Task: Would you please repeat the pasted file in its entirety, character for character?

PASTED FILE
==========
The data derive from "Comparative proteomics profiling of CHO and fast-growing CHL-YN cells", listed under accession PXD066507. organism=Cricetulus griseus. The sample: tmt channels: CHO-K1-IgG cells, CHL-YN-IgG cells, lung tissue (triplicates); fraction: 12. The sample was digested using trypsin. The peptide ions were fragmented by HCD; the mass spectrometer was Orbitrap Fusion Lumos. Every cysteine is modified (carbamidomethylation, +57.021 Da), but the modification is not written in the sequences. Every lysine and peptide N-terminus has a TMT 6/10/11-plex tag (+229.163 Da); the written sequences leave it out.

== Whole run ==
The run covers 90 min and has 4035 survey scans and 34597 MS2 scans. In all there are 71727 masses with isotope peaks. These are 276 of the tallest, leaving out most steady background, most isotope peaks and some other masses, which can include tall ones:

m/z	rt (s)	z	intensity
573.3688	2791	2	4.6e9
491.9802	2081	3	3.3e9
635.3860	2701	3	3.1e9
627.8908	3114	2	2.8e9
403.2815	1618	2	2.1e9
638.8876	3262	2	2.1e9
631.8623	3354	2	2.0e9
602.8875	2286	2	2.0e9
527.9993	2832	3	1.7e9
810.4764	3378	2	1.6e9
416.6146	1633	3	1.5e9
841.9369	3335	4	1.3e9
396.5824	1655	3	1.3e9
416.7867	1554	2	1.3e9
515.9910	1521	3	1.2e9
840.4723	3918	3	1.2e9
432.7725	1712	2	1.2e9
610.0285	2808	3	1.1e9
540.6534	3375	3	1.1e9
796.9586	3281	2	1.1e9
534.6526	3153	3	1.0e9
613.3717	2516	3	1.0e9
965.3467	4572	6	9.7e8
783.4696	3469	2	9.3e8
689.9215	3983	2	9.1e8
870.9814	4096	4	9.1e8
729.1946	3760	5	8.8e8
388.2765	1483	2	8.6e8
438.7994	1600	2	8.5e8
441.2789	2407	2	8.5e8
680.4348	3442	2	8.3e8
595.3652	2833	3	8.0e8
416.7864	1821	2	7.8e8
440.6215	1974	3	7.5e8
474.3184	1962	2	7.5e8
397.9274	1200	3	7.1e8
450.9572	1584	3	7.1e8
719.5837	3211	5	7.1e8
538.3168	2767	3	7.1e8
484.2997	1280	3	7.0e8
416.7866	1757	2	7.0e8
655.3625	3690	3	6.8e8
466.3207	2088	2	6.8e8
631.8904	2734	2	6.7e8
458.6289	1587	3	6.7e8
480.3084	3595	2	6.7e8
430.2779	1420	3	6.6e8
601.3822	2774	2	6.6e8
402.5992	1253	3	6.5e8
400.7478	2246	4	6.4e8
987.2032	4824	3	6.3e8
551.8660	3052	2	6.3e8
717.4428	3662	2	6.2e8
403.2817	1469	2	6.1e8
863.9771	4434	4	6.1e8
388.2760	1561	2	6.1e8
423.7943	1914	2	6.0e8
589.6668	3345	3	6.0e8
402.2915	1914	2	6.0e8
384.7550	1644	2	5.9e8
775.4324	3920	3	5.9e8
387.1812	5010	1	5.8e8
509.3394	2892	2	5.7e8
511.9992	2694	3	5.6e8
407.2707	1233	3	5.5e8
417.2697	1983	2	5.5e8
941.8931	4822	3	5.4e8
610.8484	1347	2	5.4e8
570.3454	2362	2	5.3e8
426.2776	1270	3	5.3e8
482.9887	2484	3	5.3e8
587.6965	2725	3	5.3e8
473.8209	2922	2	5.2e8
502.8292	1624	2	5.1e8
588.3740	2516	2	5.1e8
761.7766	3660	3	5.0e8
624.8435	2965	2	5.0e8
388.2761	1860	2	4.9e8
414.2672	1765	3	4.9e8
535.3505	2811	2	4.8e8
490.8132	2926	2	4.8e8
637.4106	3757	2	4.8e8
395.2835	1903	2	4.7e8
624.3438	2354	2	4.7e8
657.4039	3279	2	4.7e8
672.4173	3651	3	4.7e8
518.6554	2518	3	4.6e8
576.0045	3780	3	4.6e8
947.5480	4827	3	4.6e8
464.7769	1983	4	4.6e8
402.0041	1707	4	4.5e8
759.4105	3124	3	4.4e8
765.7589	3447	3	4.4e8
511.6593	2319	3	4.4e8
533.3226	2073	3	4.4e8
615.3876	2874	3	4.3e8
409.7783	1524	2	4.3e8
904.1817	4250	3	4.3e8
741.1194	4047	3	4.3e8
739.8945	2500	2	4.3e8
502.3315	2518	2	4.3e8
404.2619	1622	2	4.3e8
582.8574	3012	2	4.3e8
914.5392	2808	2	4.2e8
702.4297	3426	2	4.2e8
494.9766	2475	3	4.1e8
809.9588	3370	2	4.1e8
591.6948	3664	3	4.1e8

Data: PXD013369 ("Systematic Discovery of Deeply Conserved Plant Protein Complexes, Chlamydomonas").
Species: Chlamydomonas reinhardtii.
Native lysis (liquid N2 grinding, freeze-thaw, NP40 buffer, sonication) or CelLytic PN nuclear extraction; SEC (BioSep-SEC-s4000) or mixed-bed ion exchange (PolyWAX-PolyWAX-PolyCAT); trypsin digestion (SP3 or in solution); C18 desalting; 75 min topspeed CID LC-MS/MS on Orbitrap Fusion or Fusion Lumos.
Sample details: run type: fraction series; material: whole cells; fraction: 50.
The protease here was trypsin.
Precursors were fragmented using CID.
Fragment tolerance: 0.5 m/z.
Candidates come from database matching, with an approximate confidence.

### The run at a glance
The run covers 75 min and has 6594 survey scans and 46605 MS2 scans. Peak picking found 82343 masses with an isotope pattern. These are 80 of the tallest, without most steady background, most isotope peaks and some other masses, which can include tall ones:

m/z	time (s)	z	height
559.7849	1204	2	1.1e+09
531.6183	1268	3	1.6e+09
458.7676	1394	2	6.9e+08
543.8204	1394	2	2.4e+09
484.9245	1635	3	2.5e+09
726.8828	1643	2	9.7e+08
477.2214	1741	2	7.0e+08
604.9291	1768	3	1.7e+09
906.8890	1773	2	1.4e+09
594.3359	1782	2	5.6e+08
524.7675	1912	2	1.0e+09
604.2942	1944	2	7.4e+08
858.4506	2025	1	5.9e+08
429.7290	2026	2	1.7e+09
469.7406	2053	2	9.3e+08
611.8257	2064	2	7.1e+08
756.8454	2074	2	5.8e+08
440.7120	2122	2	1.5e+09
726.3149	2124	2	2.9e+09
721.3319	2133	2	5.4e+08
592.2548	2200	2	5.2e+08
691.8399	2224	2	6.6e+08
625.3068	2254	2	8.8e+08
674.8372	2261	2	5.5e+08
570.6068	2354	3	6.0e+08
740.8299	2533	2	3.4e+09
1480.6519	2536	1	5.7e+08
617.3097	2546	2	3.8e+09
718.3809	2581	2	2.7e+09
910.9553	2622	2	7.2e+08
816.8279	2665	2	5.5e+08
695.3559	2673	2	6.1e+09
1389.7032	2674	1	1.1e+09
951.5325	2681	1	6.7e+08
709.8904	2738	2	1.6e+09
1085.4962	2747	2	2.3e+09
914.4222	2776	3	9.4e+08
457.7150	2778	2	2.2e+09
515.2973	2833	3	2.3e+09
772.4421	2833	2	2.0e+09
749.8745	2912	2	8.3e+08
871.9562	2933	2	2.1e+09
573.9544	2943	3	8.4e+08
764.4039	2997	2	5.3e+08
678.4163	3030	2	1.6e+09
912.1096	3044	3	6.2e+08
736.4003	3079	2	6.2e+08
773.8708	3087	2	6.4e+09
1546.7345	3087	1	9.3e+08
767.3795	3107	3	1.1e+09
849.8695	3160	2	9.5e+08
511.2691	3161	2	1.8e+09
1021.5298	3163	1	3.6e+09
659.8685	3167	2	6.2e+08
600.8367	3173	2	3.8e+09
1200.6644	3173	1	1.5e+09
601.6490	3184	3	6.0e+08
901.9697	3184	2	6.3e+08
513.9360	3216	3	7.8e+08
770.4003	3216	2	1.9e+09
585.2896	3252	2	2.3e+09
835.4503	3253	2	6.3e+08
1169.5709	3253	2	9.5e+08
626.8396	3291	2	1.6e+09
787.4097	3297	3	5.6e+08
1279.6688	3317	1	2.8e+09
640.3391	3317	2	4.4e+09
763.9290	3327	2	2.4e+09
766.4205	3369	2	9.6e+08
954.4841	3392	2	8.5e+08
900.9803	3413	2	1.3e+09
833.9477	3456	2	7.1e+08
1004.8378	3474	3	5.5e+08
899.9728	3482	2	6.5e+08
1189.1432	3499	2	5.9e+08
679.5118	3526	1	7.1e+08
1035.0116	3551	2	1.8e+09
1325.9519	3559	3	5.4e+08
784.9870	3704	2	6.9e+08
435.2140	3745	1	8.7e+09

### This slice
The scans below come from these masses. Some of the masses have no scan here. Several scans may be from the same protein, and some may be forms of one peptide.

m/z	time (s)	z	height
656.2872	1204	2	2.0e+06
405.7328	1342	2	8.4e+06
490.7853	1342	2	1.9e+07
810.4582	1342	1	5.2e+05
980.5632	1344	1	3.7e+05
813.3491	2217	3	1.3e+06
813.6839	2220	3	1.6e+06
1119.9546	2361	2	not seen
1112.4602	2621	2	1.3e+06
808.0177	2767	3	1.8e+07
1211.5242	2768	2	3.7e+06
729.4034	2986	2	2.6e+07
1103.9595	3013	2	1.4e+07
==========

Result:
The data derive from "Comparative proteomics profiling of CHO and fast-growing CHL-YN cells", listed under accession PXD066507. organism=Cricetulus griseus. The sample: tmt channels: CHO-K1-IgG cells, CHL-YN-IgG cells, lung tissue (triplicates); fraction: 12. The sample was digested using trypsin. The peptide ions were fragmented by HCD; the mass spectrometer was Orbitrap Fusion Lumos. Every cysteine is modified (carbamidomethylation, +57.021 Da), but the modification is not written in the sequences. Every lysine and peptide N-terminus has a TMT 6/10/11-plex tag (+229.163 Da); the written sequences leave it out.

== Whole run ==
The run covers 90 min and has 4035 survey scans and 34597 MS2 scans. In all there are 71727 masses with isotope peaks. These are 276 of the tallest, leaving out most steady background, most isotope peaks and some other masses, which can include tall ones:

m/z	rt (s)	z	intensity
573.3688	2791	2	4.6e9
491.9802	2081	3	3.3e9
635.3860	2701	3	3.1e9
627.8908	3114	2	2.8e9
403.2815	1618	2	2.1e9
638.8876	3262	2	2.1e9
631.8623	3354	2	2.0e9
602.8875	2286	2	2.0e9
527.9993	2832	3	1.7e9
810.4764	3378	2	1.6e9
416.6146	1633	3	1.5e9
841.9369	3335	4	1.3e9
396.5824	1655	3	1.3e9
416.7867	1554	2	1.3e9
515.9910	1521	3	1.2e9
840.4723	3918	3	1.2e9
432.7725	1712	2	1.2e9
610.0285	2808	3	1.1e9
540.6534	3375	3	1.1e9
796.9586	3281	2	1.1e9
534.6526	3153	3	1.0e9
613.3717	2516	3	1.0e9
965.3467	4572	6	9.7e8
783.4696	3469	2	9.3e8
689.9215	3983	2	9.1e8
870.9814	4096	4	9.1e8
729.1946	3760	5	8.8e8
388.2765	1483	2	8.6e8
438.7994	1600	2	8.5e8
441.2789	2407	2	8.5e8
680.4348	3442	2	8.3e8
595.3652	2833	3	8.0e8
416.7864	1821	2	7.8e8
440.6215	1974	3	7.5e8
474.3184	1962	2	7.5e8
397.9274	1200	3	7.1e8
450.9572	1584	3	7.1e8
719.5837	3211	5	7.1e8
538.3168	2767	3	7.1e8
484.2997	1280	3	7.0e8
416.7866	1757	2	7.0e8
655.3625	3690	3	6.8e8
466.3207	2088	2	6.8e8
631.8904	2734	2	6.7e8
458.6289	1587	3	6.7e8
480.3084	3595	2	6.7e8
430.2779	1420	3	6.6e8
601.3822	2774	2	6.6e8
402.5992	1253	3	6.5e8
400.7478	2246	4	6.4e8
987.2032	4824	3	6.3e8
551.8660	3052	2	6.3e8
717.4428	3662	2	6.2e8
403.2817	1469	2	6.1e8
863.9771	4434	4	6.1e8
388.2760	1561	2	6.1e8
423.7943	1914	2	6.0e8
589.6668	3345	3	6.0e8
402.2915	1914	2	6.0e8
384.7550	1644	2	5.9e8
775.4324	3920	3	5.9e8
387.1812	5010	1	5.8e8
509.3394	2892	2	5.7e8
511.9992	2694	3	5.6e8
407.2707	1233	3	5.5e8
417.2697	1983	2	5.5e8
941.8931	4822	3	5.4e8
610.8484	1347	2	5.4e8
570.3454	2362	2	5.3e8
426.2776	1270	3	5.3e8
482.9887	2484	3	5.3e8
587.6965	2725	3	5.3e8
473.8209	2922	2	5.2e8
502.8292	1624	2	5.1e8
588.3740	2516	2	5.1e8
761.7766	3660	3	5.0e8
624.8435	2965	2	5.0e8
388.2761	1860	2	4.9e8
414.2672	1765	3	4.9e8
535.3505	2811	2	4.8e8
490.8132	2926	2	4.8e8
637.4106	3757	2	4.8e8
395.2835	1903	2	4.7e8
624.3438	2354	2	4.7e8
657.4039	3279	2	4.7e8
672.4173	3651	3	4.7e8
518.6554	2518	3	4.6e8
576.0045	3780	3	4.6e8
947.5480	4827	3	4.6e8
464.7769	1983	4	4.6e8
402.0041	1707	4	4.5e8
759.4105	3124	3	4.4e8
765.7589	3447	3	4.4e8
511.6593	2319	3	4.4e8
533.3226	2073	3	4.4e8
615.3876	2874	3	4.3e8
409.7783	1524	2	4.3e8
904.1817	4250	3	4.3e8
741.1194	4047	3	4.3e8
739.8945	2500	2	4.3e8
502.3315	2518	2	4.3e8
404.2619	1622	2	4.3e8
582.8574	3012	2	4.3e8
914.5392	2808	2	4.2e8
702.4297	3426	2	4.2e8
494.9766	2475	3	4.1e8
809.9588	3370	2	4.1e8
591.6948	3664	3	4.1e8

Data: PXD013369 ("Systematic Discovery of Deeply Conserved Plant Protein Complexes, Chlamydomonas").
Species: Chlamydomonas reinhardtii.
Native lysis (liquid N2 grinding, freeze-thaw, NP40 buffer, sonication) or CelLytic PN nuclear extraction; SEC (BioSep-SEC-s4000) or mixed-bed ion exchange (PolyWAX-PolyWAX-PolyCAT); trypsin digestion (SP3 or in solution); C18 desalting; 75 min topspeed CID LC-MS/MS on Orbitrap Fusion or Fusion Lumos.
Sample details: run type: fraction series; material: whole cells; fraction: 50.
The protease here was trypsin.
Precursors were fragmented using CID.
Fragment tolerance: 0.5 m/z.
Candidates come from database matching, with an approximate confidence.

### The run at a glance
The run covers 75 min and has 6594 survey scans and 46605 MS2 scans. Peak picking found 82343 masses with an isotope pattern. These are 80 of the tallest, without most steady background, most isotope peaks and some other masses, which can include tall ones:

m/z	time (s)	z	height
559.7849	1204	2	1.1e+09
531.6183	1268	3	1.6e+09
458.7676	1394	2	6.9e+08
543.8204	1394	2	2.4e+09
484.9245	1635	3	2.5e+09
726.8828	1643	2	9.7e+08
477.2214	1741	2	7.0e+08
604.9291	1768	3	1.7e+09
906.8890	1773	2	1.4e+09
594.3359	1782	2	5.6e+08
524.7675	1912	2	1.0e+09
604.2942	1944	2	7.4e+08
858.4506	2025	1	5.9e+08
429.7290	2026	2	1.7e+09
469.7406	2053	2	9.3e+08
611.8257	2064	2	7.1e+08
756.8454	2074	2	5.8e+08
440.7120	2122	2	1.5e+09
726.3149	2124	2	2.9e+09
721.3319	2133	2	5.4e+08
592.2548	2200	2	5.2e+08
691.8399	2224	2	6.6e+08
625.3068	2254	2	8.8e+08
674.8372	2261	2	5.5e+08
570.6068	2354	3	6.0e+08
740.8299	2533	2	3.4e+09
1480.6519	2536	1	5.7e+08
617.3097	2546	2	3.8e+09
718.3809	2581	2	2.7e+09
910.9553	2622	2	7.2e+08
816.8279	2665	2	5.5e+08
695.3559	2673	2	6.1e+09
1389.7032	2674	1	1.1e+09
951.5325	2681	1	6.7e+08
709.8904	2738	2	1.6e+09
1085.4962	2747	2	2.3e+09
914.4222	2776	3	9.4e+08
457.7150	2778	2	2.2e+09
515.2973	2833	3	2.3e+09
772.4421	2833	2	2.0e+09
749.8745	2912	2	8.3e+08
871.9562	2933	2	2.1e+09
573.9544	2943	3	8.4e+08
764.4039	2997	2	5.3e+08
678.4163	3030	2	1.6e+09
912.1096	3044	3	6.2e+08
736.4003	3079	2	6.2e+08
773.8708	3087	2	6.4e+09
1546.7345	3087	1	9.3e+08
767.3795	3107	3	1.1e+09
849.8695	3160	2	9.5e+08
511.2691	3161	2	1.8e+09
1021.5298	3163	1	3.6e+09
659.8685	3167	2	6.2e+08
600.8367	3173	2	3.8e+09
1200.6644	3173	1	1.5e+09
601.6490	3184	3	6.0e+08
901.9697	3184	2	6.3e+08
513.9360	3216	3	7.8e+08
770.4003	3216	2	1.9e+09
585.2896	3252	2	2.3e+09
835.4503	3253	2	6.3e+08
1169.5709	3253	2	9.5e+08
626.8396	3291	2	1.6e+09
787.4097	3297	3	5.6e+08
1279.6688	3317	1	2.8e+09
640.3391	3317	2	4.4e+09
763.9290	3327	2	2.4e+09
766.4205	3369	2	9.6e+08
954.4841	3392	2	8.5e+08
900.9803	3413	2	1.3e+09
833.9477	3456	2	7.1e+08
1004.8378	3474	3	5.5e+08
899.9728	3482	2	6.5e+08
1189.1432	3499	2	5.9e+08
679.5118	3526	1	7.1e+08
1035.0116	3551	2	1.8e+09
1325.9519	3559	3	5.4e+08
784.9870	3704	2	6.9e+08
435.2140	3745	1	8.7e+09

### This slice
The scans below come from these masses. Some of the masses have no scan here. Several scans may be from the same protein, and some may be forms of one peptide.

m/z	time (s)	z	height
656.2872	1204	2	2.0e+06
405.7328	1342	2	8.4e+06
490.7853	1342	2	1.9e+07
810.4582	1342	1	5.2e+05
980.5632	1344	1	3.7e+05
813.3491	2217	3	1.3e+06
813.6839	2220	3	1.6e+06
1119.9546	2361	2	not seen
1112.4602	2621	2	1.3e+06
808.0177	2767	3	1.8e+07
1211.5242	2768	2	3.7e+06
729.4034	2986	2	2.6e+07
1103.9595	3013	2	1.4e+07